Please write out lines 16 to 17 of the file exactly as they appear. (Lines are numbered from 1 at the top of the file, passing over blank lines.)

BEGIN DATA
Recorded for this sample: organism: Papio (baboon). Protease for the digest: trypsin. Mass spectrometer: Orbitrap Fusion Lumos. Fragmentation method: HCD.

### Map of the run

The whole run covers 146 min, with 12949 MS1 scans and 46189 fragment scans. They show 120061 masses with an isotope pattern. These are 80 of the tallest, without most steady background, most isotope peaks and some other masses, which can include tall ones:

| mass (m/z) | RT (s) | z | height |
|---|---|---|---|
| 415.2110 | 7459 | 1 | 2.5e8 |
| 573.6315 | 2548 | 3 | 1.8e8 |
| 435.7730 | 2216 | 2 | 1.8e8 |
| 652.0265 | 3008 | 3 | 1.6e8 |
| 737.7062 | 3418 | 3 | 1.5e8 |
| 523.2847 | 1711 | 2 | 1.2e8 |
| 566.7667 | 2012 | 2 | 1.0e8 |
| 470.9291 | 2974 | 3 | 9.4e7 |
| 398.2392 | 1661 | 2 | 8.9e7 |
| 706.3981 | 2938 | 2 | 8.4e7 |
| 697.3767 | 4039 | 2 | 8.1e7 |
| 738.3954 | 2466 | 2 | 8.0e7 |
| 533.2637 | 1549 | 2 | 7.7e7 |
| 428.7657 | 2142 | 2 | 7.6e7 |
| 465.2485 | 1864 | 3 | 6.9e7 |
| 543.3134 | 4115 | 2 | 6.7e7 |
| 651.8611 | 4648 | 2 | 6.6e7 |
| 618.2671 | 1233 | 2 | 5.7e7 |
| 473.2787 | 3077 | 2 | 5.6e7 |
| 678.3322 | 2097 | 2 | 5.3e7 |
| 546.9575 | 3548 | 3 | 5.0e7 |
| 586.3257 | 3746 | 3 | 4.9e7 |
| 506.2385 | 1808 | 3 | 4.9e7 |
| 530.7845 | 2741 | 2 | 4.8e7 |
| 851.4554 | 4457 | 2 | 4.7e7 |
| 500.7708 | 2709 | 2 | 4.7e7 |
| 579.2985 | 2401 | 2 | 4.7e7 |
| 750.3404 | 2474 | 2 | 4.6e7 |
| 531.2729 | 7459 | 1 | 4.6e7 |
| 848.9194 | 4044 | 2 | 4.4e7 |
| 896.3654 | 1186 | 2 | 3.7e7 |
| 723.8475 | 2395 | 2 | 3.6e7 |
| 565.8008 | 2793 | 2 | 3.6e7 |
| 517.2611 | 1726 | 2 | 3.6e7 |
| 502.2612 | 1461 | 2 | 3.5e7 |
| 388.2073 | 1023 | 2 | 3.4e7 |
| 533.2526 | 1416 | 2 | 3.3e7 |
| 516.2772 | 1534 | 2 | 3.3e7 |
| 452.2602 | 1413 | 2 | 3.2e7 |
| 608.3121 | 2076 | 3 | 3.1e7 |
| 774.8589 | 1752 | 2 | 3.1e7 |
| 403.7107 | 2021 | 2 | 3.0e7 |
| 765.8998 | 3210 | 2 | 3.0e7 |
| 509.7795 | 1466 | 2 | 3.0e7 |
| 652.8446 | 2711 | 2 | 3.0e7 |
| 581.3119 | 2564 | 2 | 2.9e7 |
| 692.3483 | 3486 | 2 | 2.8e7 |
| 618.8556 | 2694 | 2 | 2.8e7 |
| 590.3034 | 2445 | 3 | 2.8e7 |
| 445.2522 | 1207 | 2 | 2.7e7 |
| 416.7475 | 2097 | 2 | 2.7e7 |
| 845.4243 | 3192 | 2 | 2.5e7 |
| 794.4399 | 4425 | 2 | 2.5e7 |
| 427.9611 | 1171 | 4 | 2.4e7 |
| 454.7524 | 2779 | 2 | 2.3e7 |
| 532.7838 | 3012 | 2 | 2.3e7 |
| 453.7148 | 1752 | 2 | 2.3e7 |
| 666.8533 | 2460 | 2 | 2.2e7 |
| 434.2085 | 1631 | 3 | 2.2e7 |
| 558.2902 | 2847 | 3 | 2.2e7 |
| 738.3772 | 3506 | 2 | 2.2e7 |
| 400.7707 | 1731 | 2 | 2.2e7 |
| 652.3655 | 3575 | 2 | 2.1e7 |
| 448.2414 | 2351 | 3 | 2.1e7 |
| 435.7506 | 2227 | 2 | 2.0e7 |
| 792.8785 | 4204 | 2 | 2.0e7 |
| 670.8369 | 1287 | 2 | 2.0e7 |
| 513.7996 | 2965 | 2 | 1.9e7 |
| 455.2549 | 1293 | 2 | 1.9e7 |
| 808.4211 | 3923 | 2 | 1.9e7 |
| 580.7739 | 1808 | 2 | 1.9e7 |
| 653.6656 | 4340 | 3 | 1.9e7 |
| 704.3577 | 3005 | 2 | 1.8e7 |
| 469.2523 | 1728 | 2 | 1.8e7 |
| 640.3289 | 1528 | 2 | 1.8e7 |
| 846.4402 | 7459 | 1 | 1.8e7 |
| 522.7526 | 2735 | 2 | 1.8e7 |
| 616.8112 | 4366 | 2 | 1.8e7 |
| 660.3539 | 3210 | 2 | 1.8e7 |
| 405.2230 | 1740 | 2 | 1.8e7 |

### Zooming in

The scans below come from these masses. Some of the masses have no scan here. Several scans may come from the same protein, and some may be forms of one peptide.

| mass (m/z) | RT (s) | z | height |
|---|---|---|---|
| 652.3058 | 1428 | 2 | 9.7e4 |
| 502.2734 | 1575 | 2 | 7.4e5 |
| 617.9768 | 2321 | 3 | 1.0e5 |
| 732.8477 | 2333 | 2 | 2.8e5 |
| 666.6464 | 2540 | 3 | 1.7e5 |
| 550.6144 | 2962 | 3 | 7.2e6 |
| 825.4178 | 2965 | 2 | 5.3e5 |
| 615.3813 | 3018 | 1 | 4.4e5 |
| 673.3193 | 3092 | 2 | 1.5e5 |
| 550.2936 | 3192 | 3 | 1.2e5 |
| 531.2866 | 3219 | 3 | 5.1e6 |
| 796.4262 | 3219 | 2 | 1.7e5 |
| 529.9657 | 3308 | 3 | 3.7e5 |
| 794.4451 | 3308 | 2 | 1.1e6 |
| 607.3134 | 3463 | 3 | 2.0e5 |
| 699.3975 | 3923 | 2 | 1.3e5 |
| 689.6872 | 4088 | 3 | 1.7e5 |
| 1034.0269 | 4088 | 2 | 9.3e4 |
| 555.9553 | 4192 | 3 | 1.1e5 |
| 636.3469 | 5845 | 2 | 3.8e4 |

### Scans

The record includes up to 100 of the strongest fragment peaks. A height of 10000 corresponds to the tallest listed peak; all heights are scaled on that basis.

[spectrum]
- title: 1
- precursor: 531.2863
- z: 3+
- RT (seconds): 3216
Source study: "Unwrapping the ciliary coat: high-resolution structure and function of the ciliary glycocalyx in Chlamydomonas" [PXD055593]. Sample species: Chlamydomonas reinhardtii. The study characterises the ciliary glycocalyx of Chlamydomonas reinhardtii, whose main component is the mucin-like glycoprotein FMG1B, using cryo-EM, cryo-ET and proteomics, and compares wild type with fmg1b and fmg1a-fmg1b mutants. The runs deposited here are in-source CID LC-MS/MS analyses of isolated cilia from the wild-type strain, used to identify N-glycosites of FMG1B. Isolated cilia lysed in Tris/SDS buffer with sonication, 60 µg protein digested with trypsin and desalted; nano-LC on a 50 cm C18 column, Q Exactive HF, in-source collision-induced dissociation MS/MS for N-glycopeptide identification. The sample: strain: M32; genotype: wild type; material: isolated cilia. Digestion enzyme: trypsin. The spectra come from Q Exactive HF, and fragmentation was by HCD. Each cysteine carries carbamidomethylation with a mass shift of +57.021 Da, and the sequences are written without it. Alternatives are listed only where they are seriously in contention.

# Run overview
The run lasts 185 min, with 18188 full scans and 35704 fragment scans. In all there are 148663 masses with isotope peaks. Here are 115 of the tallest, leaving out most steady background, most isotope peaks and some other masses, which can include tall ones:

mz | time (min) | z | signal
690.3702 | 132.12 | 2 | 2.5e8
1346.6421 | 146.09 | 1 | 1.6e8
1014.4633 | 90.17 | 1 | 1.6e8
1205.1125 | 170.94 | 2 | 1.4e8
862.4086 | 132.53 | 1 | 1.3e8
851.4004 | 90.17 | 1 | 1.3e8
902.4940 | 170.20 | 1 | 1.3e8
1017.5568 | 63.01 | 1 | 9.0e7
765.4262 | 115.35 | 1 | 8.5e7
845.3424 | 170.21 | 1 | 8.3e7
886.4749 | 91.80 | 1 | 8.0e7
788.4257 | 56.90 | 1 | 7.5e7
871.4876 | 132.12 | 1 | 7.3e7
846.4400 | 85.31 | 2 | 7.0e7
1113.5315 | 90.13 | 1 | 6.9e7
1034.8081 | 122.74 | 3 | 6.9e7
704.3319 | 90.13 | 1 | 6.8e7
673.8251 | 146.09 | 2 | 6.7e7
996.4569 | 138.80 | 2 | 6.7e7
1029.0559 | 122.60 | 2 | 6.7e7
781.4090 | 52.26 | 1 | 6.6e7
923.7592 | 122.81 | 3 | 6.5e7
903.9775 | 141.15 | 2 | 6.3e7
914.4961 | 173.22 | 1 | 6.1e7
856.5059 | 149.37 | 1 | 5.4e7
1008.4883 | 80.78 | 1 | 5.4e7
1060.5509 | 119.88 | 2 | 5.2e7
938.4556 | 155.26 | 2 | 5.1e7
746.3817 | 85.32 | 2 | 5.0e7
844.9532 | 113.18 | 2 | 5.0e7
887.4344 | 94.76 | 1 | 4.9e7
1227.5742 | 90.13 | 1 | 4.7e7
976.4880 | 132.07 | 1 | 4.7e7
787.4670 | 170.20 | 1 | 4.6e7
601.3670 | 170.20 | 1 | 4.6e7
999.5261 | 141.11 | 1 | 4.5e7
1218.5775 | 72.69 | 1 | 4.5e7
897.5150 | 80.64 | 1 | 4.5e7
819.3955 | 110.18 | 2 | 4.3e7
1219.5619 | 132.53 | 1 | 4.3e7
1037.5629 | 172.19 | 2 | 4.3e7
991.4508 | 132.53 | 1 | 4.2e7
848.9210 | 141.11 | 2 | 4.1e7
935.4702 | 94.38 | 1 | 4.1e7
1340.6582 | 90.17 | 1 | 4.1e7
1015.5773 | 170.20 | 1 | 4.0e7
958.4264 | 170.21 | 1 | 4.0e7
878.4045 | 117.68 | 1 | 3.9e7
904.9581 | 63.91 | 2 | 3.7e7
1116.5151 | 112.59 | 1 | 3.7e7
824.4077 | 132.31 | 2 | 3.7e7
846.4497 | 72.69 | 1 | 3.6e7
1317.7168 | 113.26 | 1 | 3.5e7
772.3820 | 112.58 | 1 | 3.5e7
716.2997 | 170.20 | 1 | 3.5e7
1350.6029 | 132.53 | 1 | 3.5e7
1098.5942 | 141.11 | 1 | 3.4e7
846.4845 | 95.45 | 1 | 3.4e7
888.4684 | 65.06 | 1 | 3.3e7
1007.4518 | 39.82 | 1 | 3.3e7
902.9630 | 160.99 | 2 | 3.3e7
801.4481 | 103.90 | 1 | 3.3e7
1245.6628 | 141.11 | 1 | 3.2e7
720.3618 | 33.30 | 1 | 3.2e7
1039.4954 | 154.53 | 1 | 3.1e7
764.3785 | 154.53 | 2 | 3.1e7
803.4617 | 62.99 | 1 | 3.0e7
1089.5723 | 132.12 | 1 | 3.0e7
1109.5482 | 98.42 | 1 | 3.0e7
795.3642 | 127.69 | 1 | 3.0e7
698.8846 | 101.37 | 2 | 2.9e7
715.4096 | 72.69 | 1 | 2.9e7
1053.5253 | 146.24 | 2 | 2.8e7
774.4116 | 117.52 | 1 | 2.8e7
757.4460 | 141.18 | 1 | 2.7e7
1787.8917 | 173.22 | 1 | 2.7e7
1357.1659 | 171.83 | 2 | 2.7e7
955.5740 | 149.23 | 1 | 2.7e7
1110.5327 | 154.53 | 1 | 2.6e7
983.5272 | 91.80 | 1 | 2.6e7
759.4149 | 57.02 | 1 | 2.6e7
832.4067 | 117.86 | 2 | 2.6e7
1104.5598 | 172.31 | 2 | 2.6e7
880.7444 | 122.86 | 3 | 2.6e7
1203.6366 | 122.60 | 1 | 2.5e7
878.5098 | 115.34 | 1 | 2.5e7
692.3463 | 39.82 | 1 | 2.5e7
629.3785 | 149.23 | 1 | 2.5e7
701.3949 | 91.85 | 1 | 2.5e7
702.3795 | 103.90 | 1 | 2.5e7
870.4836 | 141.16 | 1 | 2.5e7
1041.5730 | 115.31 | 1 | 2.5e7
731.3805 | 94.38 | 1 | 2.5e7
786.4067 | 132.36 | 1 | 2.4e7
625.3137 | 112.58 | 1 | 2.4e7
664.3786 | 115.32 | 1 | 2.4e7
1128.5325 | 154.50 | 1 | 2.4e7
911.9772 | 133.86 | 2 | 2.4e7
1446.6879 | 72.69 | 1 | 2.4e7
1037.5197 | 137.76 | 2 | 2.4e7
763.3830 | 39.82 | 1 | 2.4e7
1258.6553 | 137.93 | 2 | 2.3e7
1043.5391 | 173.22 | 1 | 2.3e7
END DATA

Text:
| 697.3767 | 4039 | 2 | 8.1e7 |
| 738.3954 | 2466 | 2 | 8.0e7 |